“As my youth beat a retreat and I continued to be fired from several responsible jobs by people I was responsible for, the option reduced to photography,” explains Peter Dench on how he became a photographer. At the tender age of 19, Peter found himself, time and time again, at the library in Bournemouth and Poole College of Art and Design, browsing through the books of Martin Parr, Elliot Erwitt, Paul Peas amongst other photography giants. From there, he began to take photography seriously, thinking to himself: “If I can travel the world and make people laugh, then that is a fine way to live. And, if I can do all that with a drink in my hand, then that is the life for me.”
Since then, and 21 years later, Peter has had the privilege of working across 60 different countries on a range of editorial and commercial photography assignments to date. In his latest project, The English Summer Season however, Peter turns his lens back on a subject that has consistently been his “passion and home”: England. When he reached 18, Peter first became conscious of class. “Up until this point, I hadn’t realised that people with double-barrelled names patrolled the world. I didn’t understand these people, nor where they came from, but I wanted to understand them,” he says on the matter.
Documenting various events of the quintessentially English summer, from the lawns of Glyndebourne Festival Opera to the polo fields of Windsor Great Park, Peter got up close and personal to the world of the upper classes. The English Summer Season allowed me to capture the posh at play” says Peter on the series. “These once bastions of gentility and preserve of the upper classes are now more accessible to all, and have become a riotous free-for-all, often involving drunkenness and debauchery!”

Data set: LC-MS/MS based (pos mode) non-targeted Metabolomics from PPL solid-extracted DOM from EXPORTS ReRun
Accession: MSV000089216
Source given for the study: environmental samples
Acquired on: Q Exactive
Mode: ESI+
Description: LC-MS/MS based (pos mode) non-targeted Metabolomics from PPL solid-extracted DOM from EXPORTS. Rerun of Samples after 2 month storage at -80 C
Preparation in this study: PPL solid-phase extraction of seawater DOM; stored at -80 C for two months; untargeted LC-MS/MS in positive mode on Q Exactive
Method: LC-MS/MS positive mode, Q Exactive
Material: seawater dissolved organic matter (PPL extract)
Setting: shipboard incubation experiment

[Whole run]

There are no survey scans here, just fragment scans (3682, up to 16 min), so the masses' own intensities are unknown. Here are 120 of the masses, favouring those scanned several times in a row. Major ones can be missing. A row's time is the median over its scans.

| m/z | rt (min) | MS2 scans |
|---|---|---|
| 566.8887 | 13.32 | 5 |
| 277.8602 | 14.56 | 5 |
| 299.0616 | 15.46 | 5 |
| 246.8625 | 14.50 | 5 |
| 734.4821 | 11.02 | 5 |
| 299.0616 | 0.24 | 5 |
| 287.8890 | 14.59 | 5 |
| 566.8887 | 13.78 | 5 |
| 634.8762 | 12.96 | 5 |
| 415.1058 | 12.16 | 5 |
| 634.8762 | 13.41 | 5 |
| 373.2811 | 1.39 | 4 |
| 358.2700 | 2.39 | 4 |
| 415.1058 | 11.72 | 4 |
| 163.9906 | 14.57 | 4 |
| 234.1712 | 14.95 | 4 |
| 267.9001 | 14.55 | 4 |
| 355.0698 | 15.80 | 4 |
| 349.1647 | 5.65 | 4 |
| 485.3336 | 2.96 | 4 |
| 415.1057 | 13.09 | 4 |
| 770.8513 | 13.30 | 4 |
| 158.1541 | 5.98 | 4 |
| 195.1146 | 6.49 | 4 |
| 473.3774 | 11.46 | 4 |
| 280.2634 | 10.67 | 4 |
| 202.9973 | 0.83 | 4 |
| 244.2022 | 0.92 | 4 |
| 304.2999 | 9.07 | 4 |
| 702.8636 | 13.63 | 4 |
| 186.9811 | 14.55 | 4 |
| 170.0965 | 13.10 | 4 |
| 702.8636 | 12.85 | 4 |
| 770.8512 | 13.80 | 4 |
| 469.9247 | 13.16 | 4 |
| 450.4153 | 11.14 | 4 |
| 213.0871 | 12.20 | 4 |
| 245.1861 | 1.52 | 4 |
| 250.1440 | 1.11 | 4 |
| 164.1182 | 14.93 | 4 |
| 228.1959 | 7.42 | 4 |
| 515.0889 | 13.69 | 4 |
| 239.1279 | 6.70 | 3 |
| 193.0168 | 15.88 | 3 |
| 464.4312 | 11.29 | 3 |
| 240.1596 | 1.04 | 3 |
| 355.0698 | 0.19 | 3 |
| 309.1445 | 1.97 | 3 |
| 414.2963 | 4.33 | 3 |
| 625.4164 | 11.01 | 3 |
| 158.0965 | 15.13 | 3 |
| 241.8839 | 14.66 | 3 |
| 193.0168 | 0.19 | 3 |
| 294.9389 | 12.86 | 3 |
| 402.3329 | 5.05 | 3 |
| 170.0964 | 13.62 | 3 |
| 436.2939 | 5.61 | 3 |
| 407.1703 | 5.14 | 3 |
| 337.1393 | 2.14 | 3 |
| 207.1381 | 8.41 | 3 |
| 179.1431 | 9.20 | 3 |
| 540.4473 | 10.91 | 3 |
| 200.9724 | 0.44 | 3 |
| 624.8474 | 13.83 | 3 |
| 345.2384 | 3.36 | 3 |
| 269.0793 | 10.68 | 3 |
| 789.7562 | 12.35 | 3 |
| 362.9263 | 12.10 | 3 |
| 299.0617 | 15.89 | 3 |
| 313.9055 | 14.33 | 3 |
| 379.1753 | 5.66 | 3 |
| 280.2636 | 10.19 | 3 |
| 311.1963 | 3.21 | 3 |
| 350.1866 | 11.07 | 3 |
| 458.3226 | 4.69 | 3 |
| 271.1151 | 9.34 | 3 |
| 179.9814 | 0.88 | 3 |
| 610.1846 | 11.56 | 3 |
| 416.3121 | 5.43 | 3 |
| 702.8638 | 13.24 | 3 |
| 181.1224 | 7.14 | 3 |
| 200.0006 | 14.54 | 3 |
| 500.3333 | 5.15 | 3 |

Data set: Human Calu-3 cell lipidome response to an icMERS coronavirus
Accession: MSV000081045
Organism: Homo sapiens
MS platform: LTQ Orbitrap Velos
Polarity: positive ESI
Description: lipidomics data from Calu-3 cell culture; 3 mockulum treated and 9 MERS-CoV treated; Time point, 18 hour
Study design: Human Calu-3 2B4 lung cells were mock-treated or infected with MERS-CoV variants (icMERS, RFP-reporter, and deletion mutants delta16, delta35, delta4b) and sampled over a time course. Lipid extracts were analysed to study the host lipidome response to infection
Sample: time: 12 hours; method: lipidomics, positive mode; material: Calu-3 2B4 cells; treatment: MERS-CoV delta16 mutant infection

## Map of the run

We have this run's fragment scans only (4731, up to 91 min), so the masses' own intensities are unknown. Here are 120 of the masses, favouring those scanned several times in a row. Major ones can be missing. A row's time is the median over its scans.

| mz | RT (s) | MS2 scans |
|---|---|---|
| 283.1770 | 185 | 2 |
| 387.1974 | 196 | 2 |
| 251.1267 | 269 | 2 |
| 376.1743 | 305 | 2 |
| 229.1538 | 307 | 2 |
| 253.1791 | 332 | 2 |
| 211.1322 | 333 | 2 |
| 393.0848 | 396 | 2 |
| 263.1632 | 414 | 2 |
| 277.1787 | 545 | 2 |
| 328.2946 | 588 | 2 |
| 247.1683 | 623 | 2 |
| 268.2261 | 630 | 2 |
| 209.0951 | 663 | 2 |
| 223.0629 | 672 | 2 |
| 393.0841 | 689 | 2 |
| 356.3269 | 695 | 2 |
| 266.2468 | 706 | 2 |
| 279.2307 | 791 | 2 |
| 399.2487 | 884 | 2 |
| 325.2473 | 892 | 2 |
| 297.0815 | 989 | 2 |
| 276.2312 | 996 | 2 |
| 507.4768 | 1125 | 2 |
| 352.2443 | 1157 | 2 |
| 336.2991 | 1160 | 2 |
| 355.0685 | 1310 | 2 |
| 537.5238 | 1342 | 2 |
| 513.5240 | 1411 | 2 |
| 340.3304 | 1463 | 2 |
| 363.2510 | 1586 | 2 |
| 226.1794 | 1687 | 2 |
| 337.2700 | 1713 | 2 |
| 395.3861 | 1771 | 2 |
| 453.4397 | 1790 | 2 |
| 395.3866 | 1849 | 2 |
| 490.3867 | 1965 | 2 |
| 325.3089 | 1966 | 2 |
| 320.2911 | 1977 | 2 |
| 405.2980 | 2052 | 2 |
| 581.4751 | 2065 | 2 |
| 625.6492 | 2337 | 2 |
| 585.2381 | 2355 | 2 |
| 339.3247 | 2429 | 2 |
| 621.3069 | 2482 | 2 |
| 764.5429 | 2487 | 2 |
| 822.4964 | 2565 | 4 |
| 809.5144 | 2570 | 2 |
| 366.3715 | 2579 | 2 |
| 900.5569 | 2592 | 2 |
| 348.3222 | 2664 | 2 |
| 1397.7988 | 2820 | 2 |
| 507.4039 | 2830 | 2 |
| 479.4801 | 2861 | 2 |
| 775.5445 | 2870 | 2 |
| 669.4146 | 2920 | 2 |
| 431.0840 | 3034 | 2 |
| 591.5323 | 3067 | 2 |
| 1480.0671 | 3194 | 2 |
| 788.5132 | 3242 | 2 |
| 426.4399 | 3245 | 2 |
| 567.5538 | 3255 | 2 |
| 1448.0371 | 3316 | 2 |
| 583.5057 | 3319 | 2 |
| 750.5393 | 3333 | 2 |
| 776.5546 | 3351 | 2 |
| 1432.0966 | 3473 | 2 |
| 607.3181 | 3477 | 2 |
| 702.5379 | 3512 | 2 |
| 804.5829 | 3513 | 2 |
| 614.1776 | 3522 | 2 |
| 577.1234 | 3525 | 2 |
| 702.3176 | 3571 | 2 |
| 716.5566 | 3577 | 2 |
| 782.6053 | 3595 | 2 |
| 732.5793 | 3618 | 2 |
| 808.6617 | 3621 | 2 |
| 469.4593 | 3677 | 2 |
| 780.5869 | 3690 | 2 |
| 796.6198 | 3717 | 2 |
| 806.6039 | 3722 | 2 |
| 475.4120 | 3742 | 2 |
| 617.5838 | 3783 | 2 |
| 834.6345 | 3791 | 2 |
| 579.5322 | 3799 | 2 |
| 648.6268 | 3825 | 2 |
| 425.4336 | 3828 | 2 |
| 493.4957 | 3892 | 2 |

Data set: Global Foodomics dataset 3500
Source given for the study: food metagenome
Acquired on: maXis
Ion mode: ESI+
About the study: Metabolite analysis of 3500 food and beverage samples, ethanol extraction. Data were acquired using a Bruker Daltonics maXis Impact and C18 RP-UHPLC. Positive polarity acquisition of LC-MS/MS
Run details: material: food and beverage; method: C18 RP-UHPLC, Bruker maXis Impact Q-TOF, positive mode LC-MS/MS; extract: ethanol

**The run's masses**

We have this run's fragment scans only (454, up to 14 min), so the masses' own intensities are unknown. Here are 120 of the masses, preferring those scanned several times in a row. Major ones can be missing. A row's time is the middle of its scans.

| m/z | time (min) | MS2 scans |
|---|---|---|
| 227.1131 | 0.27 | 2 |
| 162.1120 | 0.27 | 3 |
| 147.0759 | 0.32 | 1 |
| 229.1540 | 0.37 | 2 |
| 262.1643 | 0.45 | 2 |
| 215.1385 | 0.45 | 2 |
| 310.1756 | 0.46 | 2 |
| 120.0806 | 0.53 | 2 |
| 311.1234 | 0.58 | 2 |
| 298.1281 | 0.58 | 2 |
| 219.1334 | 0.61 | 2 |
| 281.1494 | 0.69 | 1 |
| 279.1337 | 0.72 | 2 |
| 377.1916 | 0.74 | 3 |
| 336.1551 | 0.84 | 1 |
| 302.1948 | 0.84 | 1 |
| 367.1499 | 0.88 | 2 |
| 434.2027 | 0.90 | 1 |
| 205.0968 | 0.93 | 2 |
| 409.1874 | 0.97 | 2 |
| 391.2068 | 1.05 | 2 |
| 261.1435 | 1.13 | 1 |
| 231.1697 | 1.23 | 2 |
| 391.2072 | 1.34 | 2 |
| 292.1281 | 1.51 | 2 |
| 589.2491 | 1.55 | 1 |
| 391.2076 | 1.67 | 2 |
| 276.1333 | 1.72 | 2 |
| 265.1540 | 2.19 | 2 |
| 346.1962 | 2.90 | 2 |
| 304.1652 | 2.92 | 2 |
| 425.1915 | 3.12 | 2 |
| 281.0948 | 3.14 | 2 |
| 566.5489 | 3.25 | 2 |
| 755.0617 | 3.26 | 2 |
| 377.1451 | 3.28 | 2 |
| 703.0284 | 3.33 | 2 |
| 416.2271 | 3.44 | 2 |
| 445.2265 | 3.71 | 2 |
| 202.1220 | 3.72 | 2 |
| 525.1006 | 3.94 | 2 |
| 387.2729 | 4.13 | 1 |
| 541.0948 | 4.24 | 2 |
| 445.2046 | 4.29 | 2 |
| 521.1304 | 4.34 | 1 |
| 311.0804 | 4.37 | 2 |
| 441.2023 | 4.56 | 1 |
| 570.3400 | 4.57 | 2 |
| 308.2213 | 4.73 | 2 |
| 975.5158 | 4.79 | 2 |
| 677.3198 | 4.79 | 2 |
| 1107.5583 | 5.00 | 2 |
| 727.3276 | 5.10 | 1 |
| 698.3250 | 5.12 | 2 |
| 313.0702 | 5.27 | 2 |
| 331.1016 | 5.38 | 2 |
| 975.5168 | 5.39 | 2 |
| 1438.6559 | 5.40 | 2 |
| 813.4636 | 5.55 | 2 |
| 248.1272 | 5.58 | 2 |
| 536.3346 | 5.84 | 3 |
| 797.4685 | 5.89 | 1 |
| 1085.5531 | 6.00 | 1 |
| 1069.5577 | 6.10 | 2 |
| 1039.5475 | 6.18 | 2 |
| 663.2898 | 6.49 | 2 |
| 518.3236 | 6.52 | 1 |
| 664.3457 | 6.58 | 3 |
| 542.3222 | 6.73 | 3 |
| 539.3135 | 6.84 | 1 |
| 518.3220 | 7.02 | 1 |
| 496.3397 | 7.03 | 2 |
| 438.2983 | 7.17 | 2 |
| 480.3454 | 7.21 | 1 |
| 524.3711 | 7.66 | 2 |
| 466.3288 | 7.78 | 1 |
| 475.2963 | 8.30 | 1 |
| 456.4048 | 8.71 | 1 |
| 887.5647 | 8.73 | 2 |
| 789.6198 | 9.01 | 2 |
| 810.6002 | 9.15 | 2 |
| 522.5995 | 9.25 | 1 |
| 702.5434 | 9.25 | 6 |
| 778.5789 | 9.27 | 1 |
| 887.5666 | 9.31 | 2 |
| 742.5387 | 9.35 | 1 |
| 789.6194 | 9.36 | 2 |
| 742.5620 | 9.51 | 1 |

Recently published in a new book of the same title, Peter combines self-initiated days out with a number of editorial commissions. Talking us through his process of capturing the book’s content, Peter explains: “The process is as simple as swinging my legs out of bed, with my bag of Olympus cameras over my shoulder and documenting what I see at an event from beginning, to the often very messy end.”
While out on his endeavours, as you might expect, Peter has experienced a number of novelty activities. Amidst the colourful babble of fascinators, top hats and sun burns galore, Peter’s most notable memory from the summer came one day at Royal Ascot. Prior to the horse racing event, the photographer was invited to a champagne luncheon in arguably one of the most sought after parking spaces in the world. The waiting list for the highly desirable parking space is so long, that many of the spaces have been passed down throughout several generations.
Experiencing the ins and outs of such events, Peter has designed the book to be emphatically accessible. As an affordable photography zine, he presents the viewer with a document where the pages can be torn out and stuck on the fridge, wall, or wherever else they choose. And as for his future, the photographer’s prospects change on a daily basis. From collecting empty pint glasses for loose change in the local pub, to further establishing himself as a photographer, he knows one thing for sure: Peter will continue to take photographs of the English.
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